Michael Liebreich is chairman of the advisory board and Angus McCrone is editor in chief of Bloomberg New Energy Finance. This week, the pair wrote an article in BNEF that looks at the social and economic changes that will follow as a result of the transition to electric cars. The alterations, they predict, will be massive and will effect virtually every sector of the economy.
Liebreich and McCrone believe we are at a tipping point — one of those occasions when tiny changes add up to transformative alterations. Tipping points are hard to see in real time, but can usually be identified in hindsight. The two authors point to the mobile phone as one such transformation. One day, some trendy people started replacing their home phones with cell phones. Now they could place and receive calls anywhere on earth — just as long as there was a cell tower within range.
Before long, apps came along that allowed us to find highly recommended restaurants nearby, read our e-mail, plan a route from Okefenokee to Oskkosh, and keep track of how many steps we take each day. What was once a phone changed into a never before seen device. one that everyone wanted. As so often happens with technology, volume sales drove prices down to the point where virtually anybody could afford one. The latest cell phones are making the sharing economy possible. New industries like Uber and Lyft would not exist were it not for the GPS enabled smartphone.
The authors think the same thing is about to happen with electric cars. Here is a sampling of the changes they foresee.
Vehicle maintenance and retail:
Since electric cars require much less routine maintenance, both dealer service facilities and neighborhood repair shops will have less business. Auto body repair will be less in demand once autonomous cars learn how not to run into each other. The auto insurance industry may wither away. Auto parts stores will see lower demand for their products.
People will prefer Tesla-like sales stores rather than traditional car dealers. Just those changes alone will be monumental, but Leibreich and McCrone aren’t done. In fact, they are just getting started.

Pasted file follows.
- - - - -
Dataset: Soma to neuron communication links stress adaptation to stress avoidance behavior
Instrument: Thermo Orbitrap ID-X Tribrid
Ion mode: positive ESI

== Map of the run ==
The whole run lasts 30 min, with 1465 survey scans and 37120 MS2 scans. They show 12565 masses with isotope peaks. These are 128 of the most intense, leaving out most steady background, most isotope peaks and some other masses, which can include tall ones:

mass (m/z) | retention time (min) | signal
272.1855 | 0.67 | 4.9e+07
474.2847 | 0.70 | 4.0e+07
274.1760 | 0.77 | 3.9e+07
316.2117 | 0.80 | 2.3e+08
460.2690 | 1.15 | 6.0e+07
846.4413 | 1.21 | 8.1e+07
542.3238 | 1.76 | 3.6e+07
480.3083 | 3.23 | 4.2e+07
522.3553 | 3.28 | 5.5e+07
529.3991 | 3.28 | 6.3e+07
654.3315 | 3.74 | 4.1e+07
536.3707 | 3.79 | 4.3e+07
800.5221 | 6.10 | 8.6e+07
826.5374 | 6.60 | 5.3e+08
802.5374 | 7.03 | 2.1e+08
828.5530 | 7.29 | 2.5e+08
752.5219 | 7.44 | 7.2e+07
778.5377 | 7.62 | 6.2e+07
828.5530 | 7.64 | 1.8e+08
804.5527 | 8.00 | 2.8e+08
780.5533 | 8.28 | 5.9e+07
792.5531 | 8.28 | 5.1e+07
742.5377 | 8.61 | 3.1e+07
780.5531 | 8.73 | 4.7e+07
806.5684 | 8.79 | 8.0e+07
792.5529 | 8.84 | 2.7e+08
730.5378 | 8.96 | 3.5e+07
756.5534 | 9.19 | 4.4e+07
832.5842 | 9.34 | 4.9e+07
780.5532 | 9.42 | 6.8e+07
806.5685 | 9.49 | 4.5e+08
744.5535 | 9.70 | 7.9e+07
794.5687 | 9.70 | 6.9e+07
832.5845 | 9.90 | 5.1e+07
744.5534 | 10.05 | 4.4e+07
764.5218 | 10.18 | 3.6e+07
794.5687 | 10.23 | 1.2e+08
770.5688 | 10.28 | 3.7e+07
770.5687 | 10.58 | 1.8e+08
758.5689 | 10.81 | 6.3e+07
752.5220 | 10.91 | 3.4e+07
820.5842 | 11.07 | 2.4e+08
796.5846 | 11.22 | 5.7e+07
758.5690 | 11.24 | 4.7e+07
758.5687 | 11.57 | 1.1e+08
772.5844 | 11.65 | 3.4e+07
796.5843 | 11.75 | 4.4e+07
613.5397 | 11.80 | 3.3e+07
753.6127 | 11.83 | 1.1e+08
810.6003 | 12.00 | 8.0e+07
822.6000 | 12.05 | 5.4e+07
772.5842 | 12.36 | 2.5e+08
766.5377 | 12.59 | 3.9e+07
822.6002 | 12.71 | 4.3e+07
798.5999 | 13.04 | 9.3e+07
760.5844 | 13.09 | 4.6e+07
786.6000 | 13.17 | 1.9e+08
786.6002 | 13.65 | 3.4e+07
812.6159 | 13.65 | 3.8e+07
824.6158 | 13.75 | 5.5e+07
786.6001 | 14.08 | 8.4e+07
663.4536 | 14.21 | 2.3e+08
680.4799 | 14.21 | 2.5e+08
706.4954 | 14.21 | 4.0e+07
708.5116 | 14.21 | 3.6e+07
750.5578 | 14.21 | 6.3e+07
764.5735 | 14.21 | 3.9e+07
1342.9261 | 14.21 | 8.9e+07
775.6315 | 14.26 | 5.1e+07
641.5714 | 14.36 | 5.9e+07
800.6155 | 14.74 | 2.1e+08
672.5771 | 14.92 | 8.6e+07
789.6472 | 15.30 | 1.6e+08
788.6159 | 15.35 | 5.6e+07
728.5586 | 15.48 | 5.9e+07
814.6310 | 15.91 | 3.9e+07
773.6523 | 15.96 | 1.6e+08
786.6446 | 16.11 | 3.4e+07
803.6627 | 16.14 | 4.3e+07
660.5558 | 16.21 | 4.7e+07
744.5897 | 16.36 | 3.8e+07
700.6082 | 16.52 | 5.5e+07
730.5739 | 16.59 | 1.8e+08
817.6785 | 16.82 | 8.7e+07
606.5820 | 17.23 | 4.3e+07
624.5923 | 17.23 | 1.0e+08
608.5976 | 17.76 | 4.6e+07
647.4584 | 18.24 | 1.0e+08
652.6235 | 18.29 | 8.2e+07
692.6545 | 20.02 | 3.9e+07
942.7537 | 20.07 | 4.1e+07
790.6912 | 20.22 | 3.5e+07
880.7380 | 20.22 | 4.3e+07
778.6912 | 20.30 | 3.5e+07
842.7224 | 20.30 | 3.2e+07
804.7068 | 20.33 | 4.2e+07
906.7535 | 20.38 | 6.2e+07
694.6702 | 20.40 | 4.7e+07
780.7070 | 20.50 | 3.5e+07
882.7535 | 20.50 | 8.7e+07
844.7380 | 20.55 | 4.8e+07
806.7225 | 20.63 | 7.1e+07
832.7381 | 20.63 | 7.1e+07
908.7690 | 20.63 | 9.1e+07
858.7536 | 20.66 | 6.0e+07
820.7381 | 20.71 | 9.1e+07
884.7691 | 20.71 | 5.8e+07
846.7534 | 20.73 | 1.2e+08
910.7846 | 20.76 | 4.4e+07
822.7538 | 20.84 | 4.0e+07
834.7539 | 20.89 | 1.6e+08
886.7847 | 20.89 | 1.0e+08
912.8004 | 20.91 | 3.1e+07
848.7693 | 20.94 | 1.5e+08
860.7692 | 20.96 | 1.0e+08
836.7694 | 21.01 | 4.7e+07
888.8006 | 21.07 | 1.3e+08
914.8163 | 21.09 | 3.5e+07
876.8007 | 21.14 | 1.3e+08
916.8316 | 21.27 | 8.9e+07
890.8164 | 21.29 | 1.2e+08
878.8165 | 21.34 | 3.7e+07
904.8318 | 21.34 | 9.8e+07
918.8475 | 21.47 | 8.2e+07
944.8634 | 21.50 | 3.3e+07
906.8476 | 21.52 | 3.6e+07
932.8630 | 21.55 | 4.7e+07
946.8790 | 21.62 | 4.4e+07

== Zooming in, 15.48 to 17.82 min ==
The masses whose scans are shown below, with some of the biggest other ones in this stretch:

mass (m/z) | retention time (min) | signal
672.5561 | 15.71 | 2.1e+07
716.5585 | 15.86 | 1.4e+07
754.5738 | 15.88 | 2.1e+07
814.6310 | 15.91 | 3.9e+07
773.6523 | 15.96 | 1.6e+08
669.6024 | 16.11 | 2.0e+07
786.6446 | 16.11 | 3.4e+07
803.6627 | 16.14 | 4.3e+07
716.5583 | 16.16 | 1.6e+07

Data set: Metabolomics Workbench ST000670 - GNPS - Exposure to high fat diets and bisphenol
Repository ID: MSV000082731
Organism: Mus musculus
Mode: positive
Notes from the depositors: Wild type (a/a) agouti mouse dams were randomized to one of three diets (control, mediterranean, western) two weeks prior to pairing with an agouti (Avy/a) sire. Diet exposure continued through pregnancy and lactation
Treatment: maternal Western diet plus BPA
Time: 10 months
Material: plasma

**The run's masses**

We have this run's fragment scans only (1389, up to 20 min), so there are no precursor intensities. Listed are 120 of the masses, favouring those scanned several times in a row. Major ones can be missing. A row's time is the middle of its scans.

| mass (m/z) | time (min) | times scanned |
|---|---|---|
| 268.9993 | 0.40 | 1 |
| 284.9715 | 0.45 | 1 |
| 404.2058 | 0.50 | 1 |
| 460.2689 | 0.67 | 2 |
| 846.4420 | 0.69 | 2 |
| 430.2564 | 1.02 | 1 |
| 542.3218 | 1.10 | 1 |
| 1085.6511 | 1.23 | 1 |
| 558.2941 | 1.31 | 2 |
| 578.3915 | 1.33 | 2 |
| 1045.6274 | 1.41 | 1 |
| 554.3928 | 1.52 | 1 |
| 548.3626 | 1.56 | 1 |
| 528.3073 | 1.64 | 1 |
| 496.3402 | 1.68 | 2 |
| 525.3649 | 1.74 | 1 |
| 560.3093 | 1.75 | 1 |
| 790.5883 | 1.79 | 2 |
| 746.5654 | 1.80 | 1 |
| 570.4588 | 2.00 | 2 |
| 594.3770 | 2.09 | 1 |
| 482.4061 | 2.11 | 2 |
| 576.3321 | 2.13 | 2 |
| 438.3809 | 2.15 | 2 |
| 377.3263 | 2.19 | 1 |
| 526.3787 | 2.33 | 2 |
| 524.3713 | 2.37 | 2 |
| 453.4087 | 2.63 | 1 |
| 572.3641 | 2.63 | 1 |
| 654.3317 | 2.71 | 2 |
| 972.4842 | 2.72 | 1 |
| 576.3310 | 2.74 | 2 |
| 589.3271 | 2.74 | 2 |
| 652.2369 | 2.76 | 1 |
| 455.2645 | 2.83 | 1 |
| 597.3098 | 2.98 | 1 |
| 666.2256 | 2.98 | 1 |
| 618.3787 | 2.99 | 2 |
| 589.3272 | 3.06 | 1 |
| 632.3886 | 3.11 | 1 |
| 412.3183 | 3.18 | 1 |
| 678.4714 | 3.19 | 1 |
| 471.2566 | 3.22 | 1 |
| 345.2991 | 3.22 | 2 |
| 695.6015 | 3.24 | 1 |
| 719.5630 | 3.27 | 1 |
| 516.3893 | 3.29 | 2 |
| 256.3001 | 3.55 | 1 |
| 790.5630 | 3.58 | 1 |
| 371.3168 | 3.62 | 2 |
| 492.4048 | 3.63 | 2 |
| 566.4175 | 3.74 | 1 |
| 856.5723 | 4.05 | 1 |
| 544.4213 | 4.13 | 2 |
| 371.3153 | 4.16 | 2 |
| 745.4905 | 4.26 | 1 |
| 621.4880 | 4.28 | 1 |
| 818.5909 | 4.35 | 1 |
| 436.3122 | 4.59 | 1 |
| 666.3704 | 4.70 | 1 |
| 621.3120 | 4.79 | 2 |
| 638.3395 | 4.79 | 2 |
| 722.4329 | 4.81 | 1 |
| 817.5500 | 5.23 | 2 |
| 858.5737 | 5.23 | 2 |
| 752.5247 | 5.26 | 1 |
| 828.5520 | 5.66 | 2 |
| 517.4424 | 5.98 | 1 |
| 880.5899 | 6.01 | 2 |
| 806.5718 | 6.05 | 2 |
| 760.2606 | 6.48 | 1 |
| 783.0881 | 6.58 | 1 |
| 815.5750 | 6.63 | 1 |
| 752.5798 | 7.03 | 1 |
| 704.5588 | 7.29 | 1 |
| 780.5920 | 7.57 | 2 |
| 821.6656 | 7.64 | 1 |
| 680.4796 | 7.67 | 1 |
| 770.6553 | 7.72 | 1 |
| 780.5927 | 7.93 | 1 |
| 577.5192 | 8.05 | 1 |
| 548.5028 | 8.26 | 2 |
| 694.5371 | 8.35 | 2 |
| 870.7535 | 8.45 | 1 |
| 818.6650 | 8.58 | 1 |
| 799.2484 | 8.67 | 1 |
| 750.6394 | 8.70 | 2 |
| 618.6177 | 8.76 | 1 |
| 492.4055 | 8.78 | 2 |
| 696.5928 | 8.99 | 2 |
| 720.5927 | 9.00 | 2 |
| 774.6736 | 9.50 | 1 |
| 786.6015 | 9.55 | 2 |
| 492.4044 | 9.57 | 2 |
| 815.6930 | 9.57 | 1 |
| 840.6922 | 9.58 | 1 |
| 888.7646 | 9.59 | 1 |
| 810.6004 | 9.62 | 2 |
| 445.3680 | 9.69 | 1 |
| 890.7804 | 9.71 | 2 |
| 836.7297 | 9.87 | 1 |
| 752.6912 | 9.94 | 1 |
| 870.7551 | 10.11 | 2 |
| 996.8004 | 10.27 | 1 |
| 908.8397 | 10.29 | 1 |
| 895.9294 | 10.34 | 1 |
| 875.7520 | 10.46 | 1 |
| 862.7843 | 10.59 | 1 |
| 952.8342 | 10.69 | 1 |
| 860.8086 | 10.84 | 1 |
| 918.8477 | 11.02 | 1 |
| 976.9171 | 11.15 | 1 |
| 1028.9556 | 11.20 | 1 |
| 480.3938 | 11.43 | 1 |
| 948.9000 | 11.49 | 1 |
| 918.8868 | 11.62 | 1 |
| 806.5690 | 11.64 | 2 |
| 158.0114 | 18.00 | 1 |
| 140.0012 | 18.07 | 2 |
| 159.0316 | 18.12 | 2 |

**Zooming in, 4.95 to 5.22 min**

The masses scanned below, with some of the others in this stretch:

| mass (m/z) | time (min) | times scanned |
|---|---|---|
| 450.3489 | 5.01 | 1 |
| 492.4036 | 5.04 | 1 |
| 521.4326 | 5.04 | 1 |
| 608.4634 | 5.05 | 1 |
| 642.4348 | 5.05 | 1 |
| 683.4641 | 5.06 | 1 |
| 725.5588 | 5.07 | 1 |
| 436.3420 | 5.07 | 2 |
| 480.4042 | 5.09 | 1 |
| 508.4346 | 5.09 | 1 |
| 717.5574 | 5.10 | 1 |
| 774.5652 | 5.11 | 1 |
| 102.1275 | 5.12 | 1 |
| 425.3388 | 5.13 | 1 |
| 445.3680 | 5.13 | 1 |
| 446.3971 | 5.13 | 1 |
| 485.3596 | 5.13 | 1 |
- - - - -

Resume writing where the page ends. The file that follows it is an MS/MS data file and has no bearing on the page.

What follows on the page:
Fueling and charging infrastructure:
More electric cars means lower demand for gasoline. Gas stations may no longer be profitable, so they will have to figure out new ways to sell things to people waiting to charge their cars. Private charging networks will proliferate. People who make home chargers and charging stations for work locations should thrive. The demand for electricians should increase.
Some of the most dramatic changes will occur in urban environments. Ride hailing and ride sharing services (enabled by smartphones) may take as much as 3/4 of all cars off the road, making congestion a thing of the past. Typically, an automobile is only in use about 10% of the day or less. If it can be put to work during that 90% of the time when it would normally sit idle, cities would be quieter, friendlier to pedestrians and bicyclists, with much lower carbon dioxide levels.
The electrical grid:
Demand for electricity should go up, but people who drive electric cars won’t want to recharge them using power that comes from burning fossil fuels. Renewables will continue to fall in price, making them the first choice of utility companies.
Vehicle to grid systems may allow millions of electric cars to store excess electrical power and feed it back into the grid as needed. The grid itself will change dramatically so it can accept small inputs from everywhere instead of massive inputs from a few centralized locations. Used EV batteries may be re-purposed as grid storage devices. New businesses will be created to recycle old batteries.
Pity the poor tax man:
Gasoline and diesel taxes generate substantial revenue for national and local governments. As sales of gasoline decline, governments will have to scramble to make up the deficit. We are already seeing the devastation that low oil prices and falling demand are causing in many oil producing nations. No one wants to predict armed conflict, but unstable governments may lead to revolutions.
Hindsight is 20/20. Foresight is far less accurate. But the changes Liebreich and McCrone predict may be just the beginning of the changes electric cars will bring. If you close your eyes and listen closely, you can almost sense the tipping point when electric cars go mainstream approaching. The changes have already begun and there is nothing anyone — not even Donald Trump — can do to stop them.